"Everyone should have to declare one way or another, and it shouldn't be this big awkward thing whether you're straight, gay, bi, or whatever. I'm just saying.”–Becky Albertalli, Simon vs the Homo Sapiens Agenda
So this is my first blog post on here. If you've managed to find your way to my site through the depths of the internet, welcome. In the future I will be posting reviews of recent books I've read, updates about my writing, and maybe some random philosophical musings, who knows? This week, I wanted to talk about a book that I read several years ago, but I've been thinking about a lot in light of recent discourse. That book is Simon vs the Homo Sapiens Agenda by Becky Albertalli. If you haven't heard of it by now, it's a YA book about a closeted gay teen in Georgia who strikes up an email correspondence with another closeted teen while dealing with a fellow student threatening to out him to the school. It's a book that has made a huge difference in the lives of many queer teens, but has also brought up a lot of discourse about Ownvoices and who should and shouldn't tell queer stories.
Earlier this week, Becky Albertalli came out as bi in an honest and brave letter to the writing and LBGTQ+ community. She described the harassment and criticism she received for years for writing about LGBTQ teens while being perceived as a straight woman. People saw her as profiting off of stories that were not hers to tell and taking spaces meant for queer voices. She came out, not in her own time or in her own way, but because she felt she had to in order to escape the criticism. Reading this letter was heartbreaking; anyone who has come out knows how hard it is. And coming out in such a public way and knowing the amount of discourse that would follow it was incredibly brave.
The discussion surrounding this book has felt so personal to me because several years ago, Simon vs the Homo Sapiens Agenda literally gave me the courage to come out. I'd been terrified of the prospect for months, even though I knew most of my family and friends would be supportive. My identity felt too raw, too personal, too messy to share with anyone. And then I saw the Love, Simon movie, and then I read the book, and then a week later, I came out to my family and friends. There was something in Simon's story that spoke to me so deeply. It was a celebration of coming out, of accepting yourself, of being unabashedly who you are. It made me want to announce my identity to world; it made me want to stop hiding. Knowing how much Becky helped me and others feel brave enough to come out, I feel so sad that she was forced to before she was ready.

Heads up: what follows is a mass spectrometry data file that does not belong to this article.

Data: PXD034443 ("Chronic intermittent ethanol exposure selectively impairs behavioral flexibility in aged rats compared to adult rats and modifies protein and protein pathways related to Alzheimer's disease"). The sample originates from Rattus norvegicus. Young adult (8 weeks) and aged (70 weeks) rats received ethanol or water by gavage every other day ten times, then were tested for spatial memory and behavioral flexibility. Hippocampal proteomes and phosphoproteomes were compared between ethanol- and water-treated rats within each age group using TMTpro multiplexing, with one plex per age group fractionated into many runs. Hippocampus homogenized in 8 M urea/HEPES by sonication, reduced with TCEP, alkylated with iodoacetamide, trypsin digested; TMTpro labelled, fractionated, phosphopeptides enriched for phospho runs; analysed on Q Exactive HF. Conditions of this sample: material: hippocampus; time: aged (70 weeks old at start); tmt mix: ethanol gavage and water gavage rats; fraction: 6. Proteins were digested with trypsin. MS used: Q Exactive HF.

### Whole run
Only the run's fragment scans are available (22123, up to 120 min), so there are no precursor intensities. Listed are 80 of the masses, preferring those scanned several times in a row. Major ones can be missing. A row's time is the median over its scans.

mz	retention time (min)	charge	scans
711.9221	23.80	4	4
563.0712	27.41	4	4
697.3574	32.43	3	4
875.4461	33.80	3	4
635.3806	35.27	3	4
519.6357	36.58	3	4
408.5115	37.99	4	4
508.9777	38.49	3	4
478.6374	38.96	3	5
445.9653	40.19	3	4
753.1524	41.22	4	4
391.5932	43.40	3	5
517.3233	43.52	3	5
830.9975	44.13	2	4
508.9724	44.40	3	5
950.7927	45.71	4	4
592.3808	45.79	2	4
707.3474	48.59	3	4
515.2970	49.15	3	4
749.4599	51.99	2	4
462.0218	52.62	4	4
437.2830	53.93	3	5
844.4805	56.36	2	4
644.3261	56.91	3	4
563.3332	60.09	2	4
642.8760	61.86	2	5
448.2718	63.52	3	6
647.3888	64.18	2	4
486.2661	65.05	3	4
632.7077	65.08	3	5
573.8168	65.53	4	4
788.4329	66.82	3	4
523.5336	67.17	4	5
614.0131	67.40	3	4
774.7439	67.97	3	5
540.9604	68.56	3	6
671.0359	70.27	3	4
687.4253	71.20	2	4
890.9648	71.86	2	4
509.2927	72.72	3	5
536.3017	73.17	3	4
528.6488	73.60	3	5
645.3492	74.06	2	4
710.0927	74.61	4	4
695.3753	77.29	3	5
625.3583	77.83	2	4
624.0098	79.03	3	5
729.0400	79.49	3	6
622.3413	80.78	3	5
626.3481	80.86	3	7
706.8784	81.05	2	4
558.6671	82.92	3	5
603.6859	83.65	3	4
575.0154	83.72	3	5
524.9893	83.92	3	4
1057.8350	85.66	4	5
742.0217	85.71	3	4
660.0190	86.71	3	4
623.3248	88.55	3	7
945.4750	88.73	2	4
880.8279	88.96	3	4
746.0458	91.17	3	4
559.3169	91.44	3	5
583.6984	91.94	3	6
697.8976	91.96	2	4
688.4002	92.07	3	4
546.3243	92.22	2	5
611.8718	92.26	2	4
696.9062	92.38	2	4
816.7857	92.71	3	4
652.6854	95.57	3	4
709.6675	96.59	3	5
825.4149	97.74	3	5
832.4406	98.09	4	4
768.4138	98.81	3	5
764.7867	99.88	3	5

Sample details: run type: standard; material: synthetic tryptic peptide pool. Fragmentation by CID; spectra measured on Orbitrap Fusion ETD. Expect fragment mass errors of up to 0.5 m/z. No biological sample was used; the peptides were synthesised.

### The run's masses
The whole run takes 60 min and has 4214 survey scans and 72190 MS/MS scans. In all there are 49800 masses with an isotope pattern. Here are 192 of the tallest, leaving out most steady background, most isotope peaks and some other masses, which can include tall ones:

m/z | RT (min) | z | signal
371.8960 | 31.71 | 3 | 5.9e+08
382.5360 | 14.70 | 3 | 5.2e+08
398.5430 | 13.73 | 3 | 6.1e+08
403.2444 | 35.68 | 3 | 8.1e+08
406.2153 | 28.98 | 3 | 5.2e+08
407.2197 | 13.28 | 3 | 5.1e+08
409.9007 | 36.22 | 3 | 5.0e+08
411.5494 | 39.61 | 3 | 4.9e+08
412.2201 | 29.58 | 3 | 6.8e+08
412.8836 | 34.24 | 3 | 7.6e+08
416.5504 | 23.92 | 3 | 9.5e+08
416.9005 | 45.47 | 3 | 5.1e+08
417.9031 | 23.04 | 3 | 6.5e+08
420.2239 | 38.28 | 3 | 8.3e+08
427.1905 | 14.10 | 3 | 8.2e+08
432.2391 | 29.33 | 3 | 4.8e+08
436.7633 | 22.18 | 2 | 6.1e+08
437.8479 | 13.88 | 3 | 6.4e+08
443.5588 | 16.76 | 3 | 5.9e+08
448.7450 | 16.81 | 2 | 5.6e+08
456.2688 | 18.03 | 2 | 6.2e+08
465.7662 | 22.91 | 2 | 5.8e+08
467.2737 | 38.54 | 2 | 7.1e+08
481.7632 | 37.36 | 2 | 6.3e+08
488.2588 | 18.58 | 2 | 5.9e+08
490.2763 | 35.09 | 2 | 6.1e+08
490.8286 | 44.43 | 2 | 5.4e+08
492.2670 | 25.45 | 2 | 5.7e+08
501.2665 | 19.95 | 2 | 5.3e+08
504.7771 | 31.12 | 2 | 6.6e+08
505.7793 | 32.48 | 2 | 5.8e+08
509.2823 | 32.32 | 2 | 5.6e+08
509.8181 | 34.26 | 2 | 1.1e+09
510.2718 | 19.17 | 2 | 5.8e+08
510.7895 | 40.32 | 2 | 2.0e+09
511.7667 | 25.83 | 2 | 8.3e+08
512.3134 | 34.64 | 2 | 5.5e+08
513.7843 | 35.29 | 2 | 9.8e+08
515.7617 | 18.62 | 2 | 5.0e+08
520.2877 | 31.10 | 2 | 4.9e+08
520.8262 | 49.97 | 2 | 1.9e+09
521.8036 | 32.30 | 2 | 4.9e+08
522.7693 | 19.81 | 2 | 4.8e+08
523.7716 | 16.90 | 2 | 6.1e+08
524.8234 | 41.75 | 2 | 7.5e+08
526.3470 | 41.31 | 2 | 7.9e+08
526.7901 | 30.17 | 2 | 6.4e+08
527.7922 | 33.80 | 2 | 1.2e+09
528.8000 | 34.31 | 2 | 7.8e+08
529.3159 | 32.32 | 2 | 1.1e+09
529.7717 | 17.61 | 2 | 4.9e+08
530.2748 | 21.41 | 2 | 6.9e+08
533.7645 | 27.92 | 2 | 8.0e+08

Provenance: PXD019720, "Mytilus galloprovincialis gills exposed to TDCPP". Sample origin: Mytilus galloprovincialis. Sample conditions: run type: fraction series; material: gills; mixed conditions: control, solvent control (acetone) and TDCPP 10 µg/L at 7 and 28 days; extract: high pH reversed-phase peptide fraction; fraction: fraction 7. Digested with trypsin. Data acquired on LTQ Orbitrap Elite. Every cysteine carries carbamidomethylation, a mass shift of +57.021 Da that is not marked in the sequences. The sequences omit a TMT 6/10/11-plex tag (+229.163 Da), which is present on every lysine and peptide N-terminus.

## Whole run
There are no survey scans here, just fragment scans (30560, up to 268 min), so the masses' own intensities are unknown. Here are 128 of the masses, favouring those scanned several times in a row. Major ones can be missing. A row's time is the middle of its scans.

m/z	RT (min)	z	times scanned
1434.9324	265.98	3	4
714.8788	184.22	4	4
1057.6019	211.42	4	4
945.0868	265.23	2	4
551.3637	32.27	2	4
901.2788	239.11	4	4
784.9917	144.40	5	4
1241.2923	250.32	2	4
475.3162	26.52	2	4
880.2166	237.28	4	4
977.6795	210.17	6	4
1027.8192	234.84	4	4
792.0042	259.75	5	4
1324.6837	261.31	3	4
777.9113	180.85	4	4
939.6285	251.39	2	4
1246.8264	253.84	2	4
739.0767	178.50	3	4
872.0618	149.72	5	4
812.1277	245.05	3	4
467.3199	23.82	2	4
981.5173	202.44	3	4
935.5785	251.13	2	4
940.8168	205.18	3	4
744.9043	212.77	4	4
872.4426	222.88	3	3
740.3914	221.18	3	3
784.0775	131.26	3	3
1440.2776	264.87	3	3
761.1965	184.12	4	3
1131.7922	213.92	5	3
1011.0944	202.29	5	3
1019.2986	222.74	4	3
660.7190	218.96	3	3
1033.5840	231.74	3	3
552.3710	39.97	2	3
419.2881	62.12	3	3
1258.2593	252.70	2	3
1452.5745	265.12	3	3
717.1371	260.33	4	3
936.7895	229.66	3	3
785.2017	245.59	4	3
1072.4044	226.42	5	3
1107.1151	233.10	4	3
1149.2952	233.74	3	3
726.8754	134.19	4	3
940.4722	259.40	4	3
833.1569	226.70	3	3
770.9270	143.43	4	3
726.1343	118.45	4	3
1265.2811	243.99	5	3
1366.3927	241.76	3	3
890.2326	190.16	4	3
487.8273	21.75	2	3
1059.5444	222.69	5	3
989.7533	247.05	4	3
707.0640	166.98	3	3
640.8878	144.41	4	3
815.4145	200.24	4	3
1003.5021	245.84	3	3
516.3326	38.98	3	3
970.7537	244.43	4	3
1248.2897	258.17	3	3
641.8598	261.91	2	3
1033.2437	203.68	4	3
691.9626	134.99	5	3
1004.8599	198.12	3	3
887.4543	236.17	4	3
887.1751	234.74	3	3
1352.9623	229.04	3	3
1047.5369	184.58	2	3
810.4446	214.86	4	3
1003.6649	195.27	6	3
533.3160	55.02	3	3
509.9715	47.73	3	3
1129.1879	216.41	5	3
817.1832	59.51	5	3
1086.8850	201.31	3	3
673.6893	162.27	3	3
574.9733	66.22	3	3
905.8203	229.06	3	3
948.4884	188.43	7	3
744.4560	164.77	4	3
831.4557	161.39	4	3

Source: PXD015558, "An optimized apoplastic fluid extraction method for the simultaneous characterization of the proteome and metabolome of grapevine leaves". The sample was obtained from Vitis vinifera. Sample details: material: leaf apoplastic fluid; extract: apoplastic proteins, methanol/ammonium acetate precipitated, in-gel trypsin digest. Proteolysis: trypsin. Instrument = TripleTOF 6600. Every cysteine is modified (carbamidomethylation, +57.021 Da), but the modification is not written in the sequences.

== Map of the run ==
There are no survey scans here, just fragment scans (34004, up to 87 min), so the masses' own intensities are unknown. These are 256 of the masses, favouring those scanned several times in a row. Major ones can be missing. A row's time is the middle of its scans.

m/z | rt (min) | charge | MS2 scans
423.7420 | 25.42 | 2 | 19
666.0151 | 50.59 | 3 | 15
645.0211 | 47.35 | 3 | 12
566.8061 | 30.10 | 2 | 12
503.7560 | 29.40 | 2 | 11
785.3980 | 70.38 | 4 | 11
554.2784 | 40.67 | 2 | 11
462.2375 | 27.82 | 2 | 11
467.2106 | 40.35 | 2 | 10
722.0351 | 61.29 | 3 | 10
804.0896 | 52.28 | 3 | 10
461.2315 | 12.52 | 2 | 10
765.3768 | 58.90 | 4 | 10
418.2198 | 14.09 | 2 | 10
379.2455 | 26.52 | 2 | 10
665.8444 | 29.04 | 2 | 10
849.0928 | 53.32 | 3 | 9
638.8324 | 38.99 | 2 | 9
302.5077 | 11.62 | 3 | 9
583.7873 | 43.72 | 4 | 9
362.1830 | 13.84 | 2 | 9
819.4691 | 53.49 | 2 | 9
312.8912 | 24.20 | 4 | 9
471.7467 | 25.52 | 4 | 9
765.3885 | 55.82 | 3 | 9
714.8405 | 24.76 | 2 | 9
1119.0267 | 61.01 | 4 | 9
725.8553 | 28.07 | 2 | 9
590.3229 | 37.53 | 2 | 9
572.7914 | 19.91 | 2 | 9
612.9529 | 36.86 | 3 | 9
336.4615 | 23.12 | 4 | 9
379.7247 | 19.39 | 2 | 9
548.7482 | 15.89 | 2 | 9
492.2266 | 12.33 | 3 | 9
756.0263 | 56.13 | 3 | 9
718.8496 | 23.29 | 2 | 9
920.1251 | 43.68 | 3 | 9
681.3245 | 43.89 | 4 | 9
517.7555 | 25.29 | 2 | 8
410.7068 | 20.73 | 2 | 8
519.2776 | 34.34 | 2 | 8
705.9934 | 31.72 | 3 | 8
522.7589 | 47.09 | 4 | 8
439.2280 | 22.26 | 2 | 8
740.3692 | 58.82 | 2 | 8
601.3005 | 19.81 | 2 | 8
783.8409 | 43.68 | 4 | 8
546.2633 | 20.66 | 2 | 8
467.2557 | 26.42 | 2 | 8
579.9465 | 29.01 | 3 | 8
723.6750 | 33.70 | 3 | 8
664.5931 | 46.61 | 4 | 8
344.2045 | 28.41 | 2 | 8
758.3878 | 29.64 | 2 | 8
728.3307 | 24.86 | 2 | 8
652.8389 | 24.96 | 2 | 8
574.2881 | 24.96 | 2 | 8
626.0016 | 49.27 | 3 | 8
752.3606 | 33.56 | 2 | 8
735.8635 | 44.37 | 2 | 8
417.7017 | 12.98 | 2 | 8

It's time to let go of the need to gatekeep who can write queer books. This isn't to say that Ownvoices isn't important. Ownvoices stories are important, particularly in discussions about race. The publishing industry is very white, and too often white writers get picked to tell stories about nonwhite people. BIPOC authors need to be given space to write their own stories, and there are a lot of amazing LGBTQ+ books out there by BIPOC authors who have done so much for the community as well and should be given lots of attention and love. What happened to Becky is no reason to say that the Ownvoices movement is not necessary or important, and the discussion of whether white writers should write from the point of view of nonwhite characters is a separate discussion from who should write queer characters. This is because the rhetoric and language used to describe the importance of Ownvoices in regards to race can't be so neatly translated to queer stories. Queerness is messy. It often involves years of questioning and confusion. Identities change. People change. People learn new things about themselves as life goes on. Yes, it is important for queer people to write queer books and for publishers to publish them. But forcing people to publicly come out in order to write those stories is toxic and harmful.